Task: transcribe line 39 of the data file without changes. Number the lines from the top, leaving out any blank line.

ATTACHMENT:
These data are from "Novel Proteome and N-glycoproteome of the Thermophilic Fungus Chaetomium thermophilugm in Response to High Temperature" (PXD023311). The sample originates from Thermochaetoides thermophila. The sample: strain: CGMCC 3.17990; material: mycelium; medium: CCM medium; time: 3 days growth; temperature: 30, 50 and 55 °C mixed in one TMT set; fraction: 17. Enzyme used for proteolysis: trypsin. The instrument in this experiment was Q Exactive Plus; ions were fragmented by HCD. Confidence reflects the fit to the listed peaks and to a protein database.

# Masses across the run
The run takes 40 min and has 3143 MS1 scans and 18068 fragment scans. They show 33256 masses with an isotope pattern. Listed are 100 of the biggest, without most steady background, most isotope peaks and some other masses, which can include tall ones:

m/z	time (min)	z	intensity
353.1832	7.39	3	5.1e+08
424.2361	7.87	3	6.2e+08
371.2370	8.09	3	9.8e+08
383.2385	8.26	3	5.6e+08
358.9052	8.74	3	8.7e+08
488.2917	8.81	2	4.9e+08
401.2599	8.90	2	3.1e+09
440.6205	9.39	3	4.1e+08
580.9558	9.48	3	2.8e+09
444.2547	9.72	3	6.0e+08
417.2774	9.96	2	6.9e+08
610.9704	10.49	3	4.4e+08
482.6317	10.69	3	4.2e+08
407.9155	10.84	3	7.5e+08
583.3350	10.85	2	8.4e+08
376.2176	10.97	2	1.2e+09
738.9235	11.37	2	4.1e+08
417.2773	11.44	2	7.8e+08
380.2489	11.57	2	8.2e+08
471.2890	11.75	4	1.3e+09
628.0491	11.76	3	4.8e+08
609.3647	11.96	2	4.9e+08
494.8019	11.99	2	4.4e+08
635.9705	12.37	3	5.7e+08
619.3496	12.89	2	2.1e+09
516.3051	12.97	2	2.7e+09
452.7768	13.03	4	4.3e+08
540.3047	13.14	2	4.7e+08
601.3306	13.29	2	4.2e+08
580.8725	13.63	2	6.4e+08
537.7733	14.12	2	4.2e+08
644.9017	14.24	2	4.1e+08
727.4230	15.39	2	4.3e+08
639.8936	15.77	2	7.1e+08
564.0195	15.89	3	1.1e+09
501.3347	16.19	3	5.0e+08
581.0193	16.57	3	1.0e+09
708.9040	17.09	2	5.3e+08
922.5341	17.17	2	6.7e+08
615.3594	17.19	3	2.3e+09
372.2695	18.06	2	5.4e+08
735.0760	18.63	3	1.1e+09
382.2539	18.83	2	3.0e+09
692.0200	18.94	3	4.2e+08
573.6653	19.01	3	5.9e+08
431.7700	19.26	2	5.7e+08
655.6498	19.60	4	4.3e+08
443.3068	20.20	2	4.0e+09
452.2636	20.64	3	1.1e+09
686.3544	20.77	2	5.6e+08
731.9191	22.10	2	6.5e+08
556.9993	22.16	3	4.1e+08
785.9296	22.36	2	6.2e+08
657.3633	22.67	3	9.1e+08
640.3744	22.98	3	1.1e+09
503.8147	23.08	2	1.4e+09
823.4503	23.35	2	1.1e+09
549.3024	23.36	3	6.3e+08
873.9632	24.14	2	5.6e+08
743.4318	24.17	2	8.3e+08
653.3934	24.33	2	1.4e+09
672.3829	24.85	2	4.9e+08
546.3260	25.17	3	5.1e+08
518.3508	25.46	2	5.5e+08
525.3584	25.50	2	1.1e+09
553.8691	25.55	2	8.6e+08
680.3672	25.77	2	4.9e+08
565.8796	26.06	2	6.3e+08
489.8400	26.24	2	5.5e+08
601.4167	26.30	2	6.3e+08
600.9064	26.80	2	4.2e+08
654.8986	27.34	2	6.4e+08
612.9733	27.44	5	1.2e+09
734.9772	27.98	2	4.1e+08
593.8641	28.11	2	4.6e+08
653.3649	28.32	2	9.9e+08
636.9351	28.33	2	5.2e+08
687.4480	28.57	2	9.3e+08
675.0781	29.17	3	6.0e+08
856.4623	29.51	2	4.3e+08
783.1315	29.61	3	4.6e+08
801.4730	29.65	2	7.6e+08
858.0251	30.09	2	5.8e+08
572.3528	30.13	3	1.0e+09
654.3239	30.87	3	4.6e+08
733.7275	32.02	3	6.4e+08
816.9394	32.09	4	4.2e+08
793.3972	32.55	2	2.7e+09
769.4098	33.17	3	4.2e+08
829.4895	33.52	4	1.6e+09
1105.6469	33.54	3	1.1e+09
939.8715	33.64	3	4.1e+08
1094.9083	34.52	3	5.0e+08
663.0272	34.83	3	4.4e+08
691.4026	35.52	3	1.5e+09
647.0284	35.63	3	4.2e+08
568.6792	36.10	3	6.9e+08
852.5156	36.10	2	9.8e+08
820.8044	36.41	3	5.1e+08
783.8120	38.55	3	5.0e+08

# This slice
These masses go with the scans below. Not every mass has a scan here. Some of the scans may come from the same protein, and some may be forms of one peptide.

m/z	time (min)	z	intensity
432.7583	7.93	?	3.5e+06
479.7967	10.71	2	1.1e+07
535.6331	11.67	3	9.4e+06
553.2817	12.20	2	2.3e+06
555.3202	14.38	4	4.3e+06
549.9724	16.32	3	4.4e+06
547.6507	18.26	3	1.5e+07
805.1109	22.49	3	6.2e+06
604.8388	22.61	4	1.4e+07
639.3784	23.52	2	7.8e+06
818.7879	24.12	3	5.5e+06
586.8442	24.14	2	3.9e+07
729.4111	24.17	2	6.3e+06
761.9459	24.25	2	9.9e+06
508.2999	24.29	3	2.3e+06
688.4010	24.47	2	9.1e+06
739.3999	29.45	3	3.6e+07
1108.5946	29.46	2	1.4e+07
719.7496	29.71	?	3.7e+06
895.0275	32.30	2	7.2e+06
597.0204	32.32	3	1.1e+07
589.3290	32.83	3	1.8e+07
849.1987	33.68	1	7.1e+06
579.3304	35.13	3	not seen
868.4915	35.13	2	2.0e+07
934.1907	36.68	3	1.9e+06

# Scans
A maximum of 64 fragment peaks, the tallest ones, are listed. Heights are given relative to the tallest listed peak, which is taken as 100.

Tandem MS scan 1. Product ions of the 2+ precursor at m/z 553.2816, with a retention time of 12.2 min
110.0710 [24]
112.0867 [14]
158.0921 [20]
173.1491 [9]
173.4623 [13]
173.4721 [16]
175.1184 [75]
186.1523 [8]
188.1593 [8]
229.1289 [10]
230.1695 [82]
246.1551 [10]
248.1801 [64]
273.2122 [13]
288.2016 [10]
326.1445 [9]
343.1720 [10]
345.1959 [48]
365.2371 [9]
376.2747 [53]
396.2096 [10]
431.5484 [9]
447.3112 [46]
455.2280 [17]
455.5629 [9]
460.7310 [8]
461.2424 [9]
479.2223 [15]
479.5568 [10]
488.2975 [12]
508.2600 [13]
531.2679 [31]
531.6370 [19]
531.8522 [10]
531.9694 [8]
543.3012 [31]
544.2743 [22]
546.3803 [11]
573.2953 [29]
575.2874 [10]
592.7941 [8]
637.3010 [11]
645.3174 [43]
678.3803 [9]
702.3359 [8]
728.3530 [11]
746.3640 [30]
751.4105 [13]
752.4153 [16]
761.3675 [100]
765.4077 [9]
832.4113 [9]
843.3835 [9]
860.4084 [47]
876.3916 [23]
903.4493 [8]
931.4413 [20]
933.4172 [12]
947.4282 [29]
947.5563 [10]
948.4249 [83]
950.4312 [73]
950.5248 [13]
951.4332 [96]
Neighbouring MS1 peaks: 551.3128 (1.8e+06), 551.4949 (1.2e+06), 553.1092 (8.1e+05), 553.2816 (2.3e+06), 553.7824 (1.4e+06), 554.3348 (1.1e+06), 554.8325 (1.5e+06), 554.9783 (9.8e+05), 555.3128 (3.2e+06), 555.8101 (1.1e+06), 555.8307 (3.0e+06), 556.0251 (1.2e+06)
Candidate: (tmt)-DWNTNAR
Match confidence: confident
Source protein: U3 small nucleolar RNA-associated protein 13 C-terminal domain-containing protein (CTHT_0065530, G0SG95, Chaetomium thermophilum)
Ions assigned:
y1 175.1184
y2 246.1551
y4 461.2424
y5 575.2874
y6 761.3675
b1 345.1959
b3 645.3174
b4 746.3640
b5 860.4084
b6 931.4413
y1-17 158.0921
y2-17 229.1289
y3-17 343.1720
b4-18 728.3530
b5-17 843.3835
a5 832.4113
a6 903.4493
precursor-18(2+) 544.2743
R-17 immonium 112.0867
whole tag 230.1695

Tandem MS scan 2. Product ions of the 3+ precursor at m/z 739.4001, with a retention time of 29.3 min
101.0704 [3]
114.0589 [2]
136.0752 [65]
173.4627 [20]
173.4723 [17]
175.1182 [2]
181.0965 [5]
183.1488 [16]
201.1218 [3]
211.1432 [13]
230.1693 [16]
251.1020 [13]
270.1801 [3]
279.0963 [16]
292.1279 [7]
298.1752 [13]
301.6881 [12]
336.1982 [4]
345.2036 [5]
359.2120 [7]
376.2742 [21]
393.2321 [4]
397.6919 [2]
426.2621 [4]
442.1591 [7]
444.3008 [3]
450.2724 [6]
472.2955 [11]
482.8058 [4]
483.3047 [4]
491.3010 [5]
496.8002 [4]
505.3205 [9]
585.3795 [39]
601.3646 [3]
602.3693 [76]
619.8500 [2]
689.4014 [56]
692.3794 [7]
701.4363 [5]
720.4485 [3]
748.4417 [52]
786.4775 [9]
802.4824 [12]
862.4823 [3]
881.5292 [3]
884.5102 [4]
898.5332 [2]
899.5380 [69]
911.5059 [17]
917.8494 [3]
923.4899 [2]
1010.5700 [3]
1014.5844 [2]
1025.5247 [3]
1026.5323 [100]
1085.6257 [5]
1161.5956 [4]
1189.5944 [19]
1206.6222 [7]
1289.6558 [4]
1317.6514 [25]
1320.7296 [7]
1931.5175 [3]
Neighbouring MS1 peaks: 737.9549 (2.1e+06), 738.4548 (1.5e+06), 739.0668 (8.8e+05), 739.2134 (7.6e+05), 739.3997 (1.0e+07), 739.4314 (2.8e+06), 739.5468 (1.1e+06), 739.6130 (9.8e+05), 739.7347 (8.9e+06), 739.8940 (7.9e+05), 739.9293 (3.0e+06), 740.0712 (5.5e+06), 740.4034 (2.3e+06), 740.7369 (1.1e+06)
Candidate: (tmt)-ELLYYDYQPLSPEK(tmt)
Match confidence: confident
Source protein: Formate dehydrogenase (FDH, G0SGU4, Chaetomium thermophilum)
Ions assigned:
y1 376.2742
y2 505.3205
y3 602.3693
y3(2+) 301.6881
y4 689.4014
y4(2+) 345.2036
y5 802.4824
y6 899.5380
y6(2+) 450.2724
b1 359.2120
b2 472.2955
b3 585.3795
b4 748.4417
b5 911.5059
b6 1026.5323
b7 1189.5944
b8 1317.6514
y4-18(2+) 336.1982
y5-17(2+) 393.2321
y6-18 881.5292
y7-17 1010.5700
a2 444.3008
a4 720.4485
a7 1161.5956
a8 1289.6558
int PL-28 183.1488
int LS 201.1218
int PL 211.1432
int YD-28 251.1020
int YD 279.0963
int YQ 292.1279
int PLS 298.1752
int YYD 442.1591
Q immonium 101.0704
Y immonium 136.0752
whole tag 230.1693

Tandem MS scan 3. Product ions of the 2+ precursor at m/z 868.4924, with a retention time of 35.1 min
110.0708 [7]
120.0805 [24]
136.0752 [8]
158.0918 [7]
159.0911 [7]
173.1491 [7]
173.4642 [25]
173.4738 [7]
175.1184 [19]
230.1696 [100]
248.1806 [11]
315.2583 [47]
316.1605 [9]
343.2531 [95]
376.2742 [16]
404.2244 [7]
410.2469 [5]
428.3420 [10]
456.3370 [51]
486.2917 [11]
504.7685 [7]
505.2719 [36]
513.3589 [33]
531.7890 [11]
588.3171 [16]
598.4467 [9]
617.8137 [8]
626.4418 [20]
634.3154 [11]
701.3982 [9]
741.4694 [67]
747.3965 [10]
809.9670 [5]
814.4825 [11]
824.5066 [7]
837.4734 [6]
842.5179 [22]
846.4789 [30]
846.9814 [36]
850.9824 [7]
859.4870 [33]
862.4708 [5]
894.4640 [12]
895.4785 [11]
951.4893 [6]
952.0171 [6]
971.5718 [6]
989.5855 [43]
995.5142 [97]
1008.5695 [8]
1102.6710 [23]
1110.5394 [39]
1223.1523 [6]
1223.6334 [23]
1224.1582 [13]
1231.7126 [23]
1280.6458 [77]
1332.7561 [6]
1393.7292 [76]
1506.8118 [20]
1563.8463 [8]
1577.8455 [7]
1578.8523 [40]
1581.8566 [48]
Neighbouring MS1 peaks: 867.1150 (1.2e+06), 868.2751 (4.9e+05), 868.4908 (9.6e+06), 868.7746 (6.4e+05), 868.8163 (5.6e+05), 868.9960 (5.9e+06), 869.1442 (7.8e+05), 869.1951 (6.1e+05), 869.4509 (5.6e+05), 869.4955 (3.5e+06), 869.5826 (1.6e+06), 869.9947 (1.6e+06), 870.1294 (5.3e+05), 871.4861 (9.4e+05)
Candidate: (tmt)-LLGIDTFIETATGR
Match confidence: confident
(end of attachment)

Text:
564.0195	15.89	3	1.1e+09